The test we take to obtain our California Driver’s License is very specific on this point. I can remember it like yesterday. When you want to make a right hand turn, you need to pull into the rightmost lane of traffic and set up for your turn from there (CVC 22100). Even if that lane is a bike lane (CVC 21717). As far as you, as a driver are concerned, it is a lane and you need to be in it to take that right hand turn. You can get a ticket for breaking this law.
California Driver Handbook Excerpt:
The laws in question: texts of CVC 22100 & CVC 21717
DIVISION 11. RULES OF THE ROAD [21000 – 23336] (Division 11 enacted by Stats. 1959, Ch. 3.) CHAPTER 6. Turning and Stopping and Turning Signals [22100 – 22113] ( Chapter 6 enacted by Stats. 1959, Ch. 3. )
22100. Except as provided in Section 22100.5 or 22101, the driver of any vehicle intending to turn upon a highway shall do so as follows:
(a) Right Turns. Both the approach for a right-hand turn and a right-hand turn shall be made as close as practicable to the right-hand curb or edge of the roadway except:
(1) Upon a highway having three marked lanes for traffic moving in one direction that terminates at an intersecting highway accommodating traffic in both directions, the driver of a vehicle in the middle lane may turn right into any lane lawfully available to traffic moving in that direction upon the roadway being entered.
(2) If a right-hand turn is made from a one-way highway at an intersection, a driver shall approach the turn as provided in this subdivision and shall complete the turn in any lane lawfully available to traffic moving in that direction upon the roadway being entered.
(3) Upon a highway having an additional lane or lanes marked for a right turn by appropriate signs or markings, the driver of a vehicle may turn right from any lane designated and marked for that turning movement.
(b) Left Turns. The approach for a left turn shall be made as close as practicable to the left-hand edge of the extreme left-hand lane or portion of the roadway lawfully available to traffic moving in the direction of travel of the vehicle and, when turning at an intersection, the left turn shall not be made before entering the intersection. After entering the intersection, the left turn shall be made so as to leave the intersection in a lane lawfully available to traffic moving in that direction upon the roadway being entered, except that upon a highway having three marked lanes for traffic moving in one direction that terminates at an intersecting highway accommodating traffic in both directions, the driver of a vehicle in the middle lane may turn left into any lane lawfully available to traffic moving in that direction upon the roadway being entered.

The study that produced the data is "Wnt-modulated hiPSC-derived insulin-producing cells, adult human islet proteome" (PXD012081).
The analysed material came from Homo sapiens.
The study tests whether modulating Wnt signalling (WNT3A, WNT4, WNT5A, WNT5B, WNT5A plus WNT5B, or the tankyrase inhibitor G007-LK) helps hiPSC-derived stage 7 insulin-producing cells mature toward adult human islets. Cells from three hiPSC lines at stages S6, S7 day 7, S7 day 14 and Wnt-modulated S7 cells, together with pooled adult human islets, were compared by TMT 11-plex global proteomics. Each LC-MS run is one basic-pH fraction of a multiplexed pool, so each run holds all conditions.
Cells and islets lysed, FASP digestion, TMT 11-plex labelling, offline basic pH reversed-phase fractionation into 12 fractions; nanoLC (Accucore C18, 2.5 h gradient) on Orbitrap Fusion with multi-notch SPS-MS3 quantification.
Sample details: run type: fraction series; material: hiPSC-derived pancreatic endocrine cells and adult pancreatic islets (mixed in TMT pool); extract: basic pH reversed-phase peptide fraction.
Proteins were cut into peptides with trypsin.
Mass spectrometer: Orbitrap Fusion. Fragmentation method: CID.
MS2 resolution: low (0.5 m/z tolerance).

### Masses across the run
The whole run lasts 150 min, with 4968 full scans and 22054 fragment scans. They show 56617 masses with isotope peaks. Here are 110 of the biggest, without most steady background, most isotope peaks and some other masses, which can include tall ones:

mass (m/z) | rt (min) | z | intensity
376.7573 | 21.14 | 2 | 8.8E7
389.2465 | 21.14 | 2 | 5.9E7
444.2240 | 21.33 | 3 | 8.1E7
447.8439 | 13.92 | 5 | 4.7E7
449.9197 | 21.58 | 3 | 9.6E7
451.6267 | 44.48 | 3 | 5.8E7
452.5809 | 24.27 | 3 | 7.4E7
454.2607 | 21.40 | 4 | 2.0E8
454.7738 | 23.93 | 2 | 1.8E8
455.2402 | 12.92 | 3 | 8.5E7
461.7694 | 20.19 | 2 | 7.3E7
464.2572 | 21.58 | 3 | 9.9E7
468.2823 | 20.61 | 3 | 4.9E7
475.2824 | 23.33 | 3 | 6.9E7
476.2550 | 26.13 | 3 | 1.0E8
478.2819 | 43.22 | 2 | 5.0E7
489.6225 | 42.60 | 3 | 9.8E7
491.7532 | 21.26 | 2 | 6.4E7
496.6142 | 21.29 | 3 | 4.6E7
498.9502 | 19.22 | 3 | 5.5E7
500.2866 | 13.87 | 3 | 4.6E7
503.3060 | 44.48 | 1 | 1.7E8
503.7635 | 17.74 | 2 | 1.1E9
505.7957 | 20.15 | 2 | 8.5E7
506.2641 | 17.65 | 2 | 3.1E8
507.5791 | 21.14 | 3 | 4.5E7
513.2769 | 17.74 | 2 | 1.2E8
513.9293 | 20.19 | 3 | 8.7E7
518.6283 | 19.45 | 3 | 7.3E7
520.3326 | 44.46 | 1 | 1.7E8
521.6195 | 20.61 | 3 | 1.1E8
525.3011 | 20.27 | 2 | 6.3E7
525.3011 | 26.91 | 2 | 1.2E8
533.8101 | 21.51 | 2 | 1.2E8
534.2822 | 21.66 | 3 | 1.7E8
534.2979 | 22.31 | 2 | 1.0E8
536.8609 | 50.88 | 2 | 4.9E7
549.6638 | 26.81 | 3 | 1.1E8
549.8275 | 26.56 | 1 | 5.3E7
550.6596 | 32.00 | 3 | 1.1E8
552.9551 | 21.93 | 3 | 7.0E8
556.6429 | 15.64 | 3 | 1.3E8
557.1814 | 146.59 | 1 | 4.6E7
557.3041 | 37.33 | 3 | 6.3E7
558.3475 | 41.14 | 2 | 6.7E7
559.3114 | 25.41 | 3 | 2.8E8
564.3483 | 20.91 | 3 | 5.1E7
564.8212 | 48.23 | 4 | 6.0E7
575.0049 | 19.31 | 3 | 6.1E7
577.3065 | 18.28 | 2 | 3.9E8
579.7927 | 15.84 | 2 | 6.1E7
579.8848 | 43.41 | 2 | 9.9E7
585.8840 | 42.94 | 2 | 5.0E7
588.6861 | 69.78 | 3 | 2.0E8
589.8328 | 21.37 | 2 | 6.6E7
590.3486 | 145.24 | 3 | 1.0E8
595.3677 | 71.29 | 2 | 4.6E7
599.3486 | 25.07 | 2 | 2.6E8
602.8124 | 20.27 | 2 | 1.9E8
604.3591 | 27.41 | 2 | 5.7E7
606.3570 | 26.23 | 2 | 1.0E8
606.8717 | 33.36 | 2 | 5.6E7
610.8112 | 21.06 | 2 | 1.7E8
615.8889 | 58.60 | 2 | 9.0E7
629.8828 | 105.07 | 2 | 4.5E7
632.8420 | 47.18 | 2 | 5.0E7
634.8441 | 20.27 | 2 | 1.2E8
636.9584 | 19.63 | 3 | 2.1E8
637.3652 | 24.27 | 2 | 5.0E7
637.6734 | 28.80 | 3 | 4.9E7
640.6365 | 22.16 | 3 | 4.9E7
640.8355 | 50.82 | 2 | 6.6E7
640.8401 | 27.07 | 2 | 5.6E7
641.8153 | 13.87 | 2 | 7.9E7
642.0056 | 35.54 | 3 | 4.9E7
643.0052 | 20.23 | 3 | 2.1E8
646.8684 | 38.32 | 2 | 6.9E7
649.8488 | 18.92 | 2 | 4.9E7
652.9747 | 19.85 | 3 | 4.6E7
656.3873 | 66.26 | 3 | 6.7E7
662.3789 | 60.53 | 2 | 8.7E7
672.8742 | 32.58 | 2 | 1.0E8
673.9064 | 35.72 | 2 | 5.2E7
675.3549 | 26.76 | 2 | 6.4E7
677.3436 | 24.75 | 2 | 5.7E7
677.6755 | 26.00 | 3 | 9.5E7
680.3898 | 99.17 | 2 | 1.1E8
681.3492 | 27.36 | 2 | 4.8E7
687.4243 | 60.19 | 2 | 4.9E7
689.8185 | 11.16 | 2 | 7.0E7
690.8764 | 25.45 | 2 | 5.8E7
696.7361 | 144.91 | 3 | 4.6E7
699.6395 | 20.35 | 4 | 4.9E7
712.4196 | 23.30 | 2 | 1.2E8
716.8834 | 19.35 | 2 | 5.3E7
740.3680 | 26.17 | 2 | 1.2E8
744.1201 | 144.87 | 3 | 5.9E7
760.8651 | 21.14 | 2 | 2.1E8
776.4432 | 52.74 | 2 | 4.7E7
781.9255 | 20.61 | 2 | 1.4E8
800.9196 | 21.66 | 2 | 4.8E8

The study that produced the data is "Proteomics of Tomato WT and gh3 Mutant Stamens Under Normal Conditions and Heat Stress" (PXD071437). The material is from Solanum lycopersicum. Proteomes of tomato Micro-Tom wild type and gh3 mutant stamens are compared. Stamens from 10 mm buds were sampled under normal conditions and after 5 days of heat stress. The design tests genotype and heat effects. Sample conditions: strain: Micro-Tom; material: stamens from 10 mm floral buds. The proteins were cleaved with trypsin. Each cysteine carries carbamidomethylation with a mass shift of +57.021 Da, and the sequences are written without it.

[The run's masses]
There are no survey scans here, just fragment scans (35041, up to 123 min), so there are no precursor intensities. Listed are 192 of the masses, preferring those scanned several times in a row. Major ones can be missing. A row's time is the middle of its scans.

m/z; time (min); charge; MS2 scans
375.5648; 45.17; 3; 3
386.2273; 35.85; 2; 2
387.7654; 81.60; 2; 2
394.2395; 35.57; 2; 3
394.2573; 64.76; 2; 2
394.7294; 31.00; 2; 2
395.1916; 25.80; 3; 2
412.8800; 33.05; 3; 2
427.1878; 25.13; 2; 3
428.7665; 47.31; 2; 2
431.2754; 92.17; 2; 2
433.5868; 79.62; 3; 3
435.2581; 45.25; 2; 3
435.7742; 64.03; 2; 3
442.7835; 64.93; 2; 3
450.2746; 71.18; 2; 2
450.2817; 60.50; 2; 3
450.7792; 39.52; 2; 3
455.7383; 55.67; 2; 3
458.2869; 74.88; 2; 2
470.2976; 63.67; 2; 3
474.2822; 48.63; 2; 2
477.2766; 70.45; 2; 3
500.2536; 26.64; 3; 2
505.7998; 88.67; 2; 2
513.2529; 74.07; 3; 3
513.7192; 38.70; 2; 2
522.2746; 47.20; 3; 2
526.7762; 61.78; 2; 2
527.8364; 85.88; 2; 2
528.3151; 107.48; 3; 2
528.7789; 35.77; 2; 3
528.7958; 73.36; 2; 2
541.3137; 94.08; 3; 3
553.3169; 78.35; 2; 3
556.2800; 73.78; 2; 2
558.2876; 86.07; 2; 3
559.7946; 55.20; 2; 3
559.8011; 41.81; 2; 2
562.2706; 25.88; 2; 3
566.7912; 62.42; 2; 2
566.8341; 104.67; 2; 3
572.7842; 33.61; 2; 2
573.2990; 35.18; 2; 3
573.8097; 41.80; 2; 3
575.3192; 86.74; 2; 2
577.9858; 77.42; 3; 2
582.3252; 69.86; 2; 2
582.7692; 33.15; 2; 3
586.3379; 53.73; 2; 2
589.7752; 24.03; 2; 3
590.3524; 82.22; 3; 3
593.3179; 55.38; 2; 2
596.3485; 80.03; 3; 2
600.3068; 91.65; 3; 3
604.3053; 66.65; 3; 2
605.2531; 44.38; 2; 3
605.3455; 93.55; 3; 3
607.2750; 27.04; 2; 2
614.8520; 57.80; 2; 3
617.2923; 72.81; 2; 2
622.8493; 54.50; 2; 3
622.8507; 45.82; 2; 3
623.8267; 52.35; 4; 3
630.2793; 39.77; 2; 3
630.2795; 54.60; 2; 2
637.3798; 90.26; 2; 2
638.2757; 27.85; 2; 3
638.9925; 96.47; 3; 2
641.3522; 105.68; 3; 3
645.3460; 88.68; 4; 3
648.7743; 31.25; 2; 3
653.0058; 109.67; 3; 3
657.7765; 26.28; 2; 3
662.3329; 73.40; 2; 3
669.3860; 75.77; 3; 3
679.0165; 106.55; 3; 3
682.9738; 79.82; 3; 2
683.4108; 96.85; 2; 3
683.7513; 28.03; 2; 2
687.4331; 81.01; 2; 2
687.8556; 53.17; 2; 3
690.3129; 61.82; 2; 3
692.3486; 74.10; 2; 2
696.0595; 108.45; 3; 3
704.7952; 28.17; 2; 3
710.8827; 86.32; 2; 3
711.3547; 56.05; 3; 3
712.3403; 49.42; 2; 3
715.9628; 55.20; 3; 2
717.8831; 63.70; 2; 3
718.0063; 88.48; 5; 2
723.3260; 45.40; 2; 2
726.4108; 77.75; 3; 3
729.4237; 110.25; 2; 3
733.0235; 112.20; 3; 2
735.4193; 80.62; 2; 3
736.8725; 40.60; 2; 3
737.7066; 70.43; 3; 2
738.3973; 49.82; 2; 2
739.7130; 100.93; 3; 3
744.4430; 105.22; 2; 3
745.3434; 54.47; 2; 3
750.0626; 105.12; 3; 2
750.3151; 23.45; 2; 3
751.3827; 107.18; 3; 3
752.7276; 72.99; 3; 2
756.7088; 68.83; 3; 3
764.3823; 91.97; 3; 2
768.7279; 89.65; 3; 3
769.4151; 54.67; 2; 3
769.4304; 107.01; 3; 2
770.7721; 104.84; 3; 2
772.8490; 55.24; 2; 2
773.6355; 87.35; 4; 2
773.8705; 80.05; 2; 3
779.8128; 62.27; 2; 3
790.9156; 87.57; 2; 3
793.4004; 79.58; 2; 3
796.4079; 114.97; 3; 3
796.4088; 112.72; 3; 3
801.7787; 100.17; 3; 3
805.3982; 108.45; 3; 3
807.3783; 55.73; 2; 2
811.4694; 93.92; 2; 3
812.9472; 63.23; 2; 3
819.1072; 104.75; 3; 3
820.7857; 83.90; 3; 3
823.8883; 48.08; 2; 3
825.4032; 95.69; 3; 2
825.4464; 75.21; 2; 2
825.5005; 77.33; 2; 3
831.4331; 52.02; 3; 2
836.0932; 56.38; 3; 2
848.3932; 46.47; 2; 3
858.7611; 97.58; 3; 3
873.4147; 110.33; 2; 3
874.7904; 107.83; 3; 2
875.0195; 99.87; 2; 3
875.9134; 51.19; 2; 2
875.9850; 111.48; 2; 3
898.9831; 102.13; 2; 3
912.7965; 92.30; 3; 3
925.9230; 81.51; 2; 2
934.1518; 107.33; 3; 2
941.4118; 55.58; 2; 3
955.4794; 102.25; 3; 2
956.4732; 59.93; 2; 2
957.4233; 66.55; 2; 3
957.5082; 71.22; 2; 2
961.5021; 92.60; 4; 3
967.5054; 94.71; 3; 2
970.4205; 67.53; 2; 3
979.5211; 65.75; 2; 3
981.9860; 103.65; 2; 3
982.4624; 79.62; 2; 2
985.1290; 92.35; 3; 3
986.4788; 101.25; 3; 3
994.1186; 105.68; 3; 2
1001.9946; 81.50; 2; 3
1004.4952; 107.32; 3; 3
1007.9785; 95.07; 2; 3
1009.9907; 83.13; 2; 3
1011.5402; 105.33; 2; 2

(Amended by Stats. 2004, Ch. 183, Sec. 353. Effective January 1, 2005.)
DIVISION 11. RULES OF THE ROAD [21000 - 23336] (Division 11 enacted by Stats. 1959, Ch. 3.) CHAPTER 3. Driving, Overtaking, and Passing [21650 - 21759] (Chapter 3 enacted by Stats. 1959, Ch. 3.) ARTICLE 2. Additional Driving Rules [21700 - 21721] (Article 2 enacted by Stats. 1959, Ch. 3.) 21717. Whenever it is necessary for the driver of a motor vehicle to cross a bicycle lane that is adjacent to his lane of travel to make a turn, the driver shall drive the motor vehicle into the bicycle lane prior to making the turn and shall make the turn pursuant to Section 22100.
(Added by Stats. 1976, Ch. 751.)
This is why bike lanes tend to have special treatments at intersection approaches. One of these is the dotted line to indicate that crossing is okay. Another is the mutual crossing approach where the bike lane shifts to share the through vehicle lane while right turning vehicles commandeer the entire bike lane as a turn lane.
This means that both bikes and cars share both the through lanes and the right turn lanes at the approach to the intersection. And in many of these cases the through lane is doubling as a left turn lane as well.
All of which is well and good but what happens when you have train tracks with wide open flanges right where your bike riders need to be for safe positioning alongside cars in compliance with the vehicle codes cited above?
Update: 2-28-2017. Piqued your interest in vehicle code for bikes? The San Francisco Bicycle coalition has a web page that graphically explains the top ten rules of the road for bicyclists. An example very closely related to the turn movements examined above is CVC 21202, the pass on the left law.
The above graphic shows the bike rider in perfect position to continue straight through the intersection or to take a left turn. In both cases bicyclists must be able to safely maneuver and position themselves on the roadway to comply with the vehicle codes. It doesn’t take a rocket scientist to see that the two sets of train tracks running down the center of 17th Street are a serious danger to bike riders attempting to follow the rules of the road.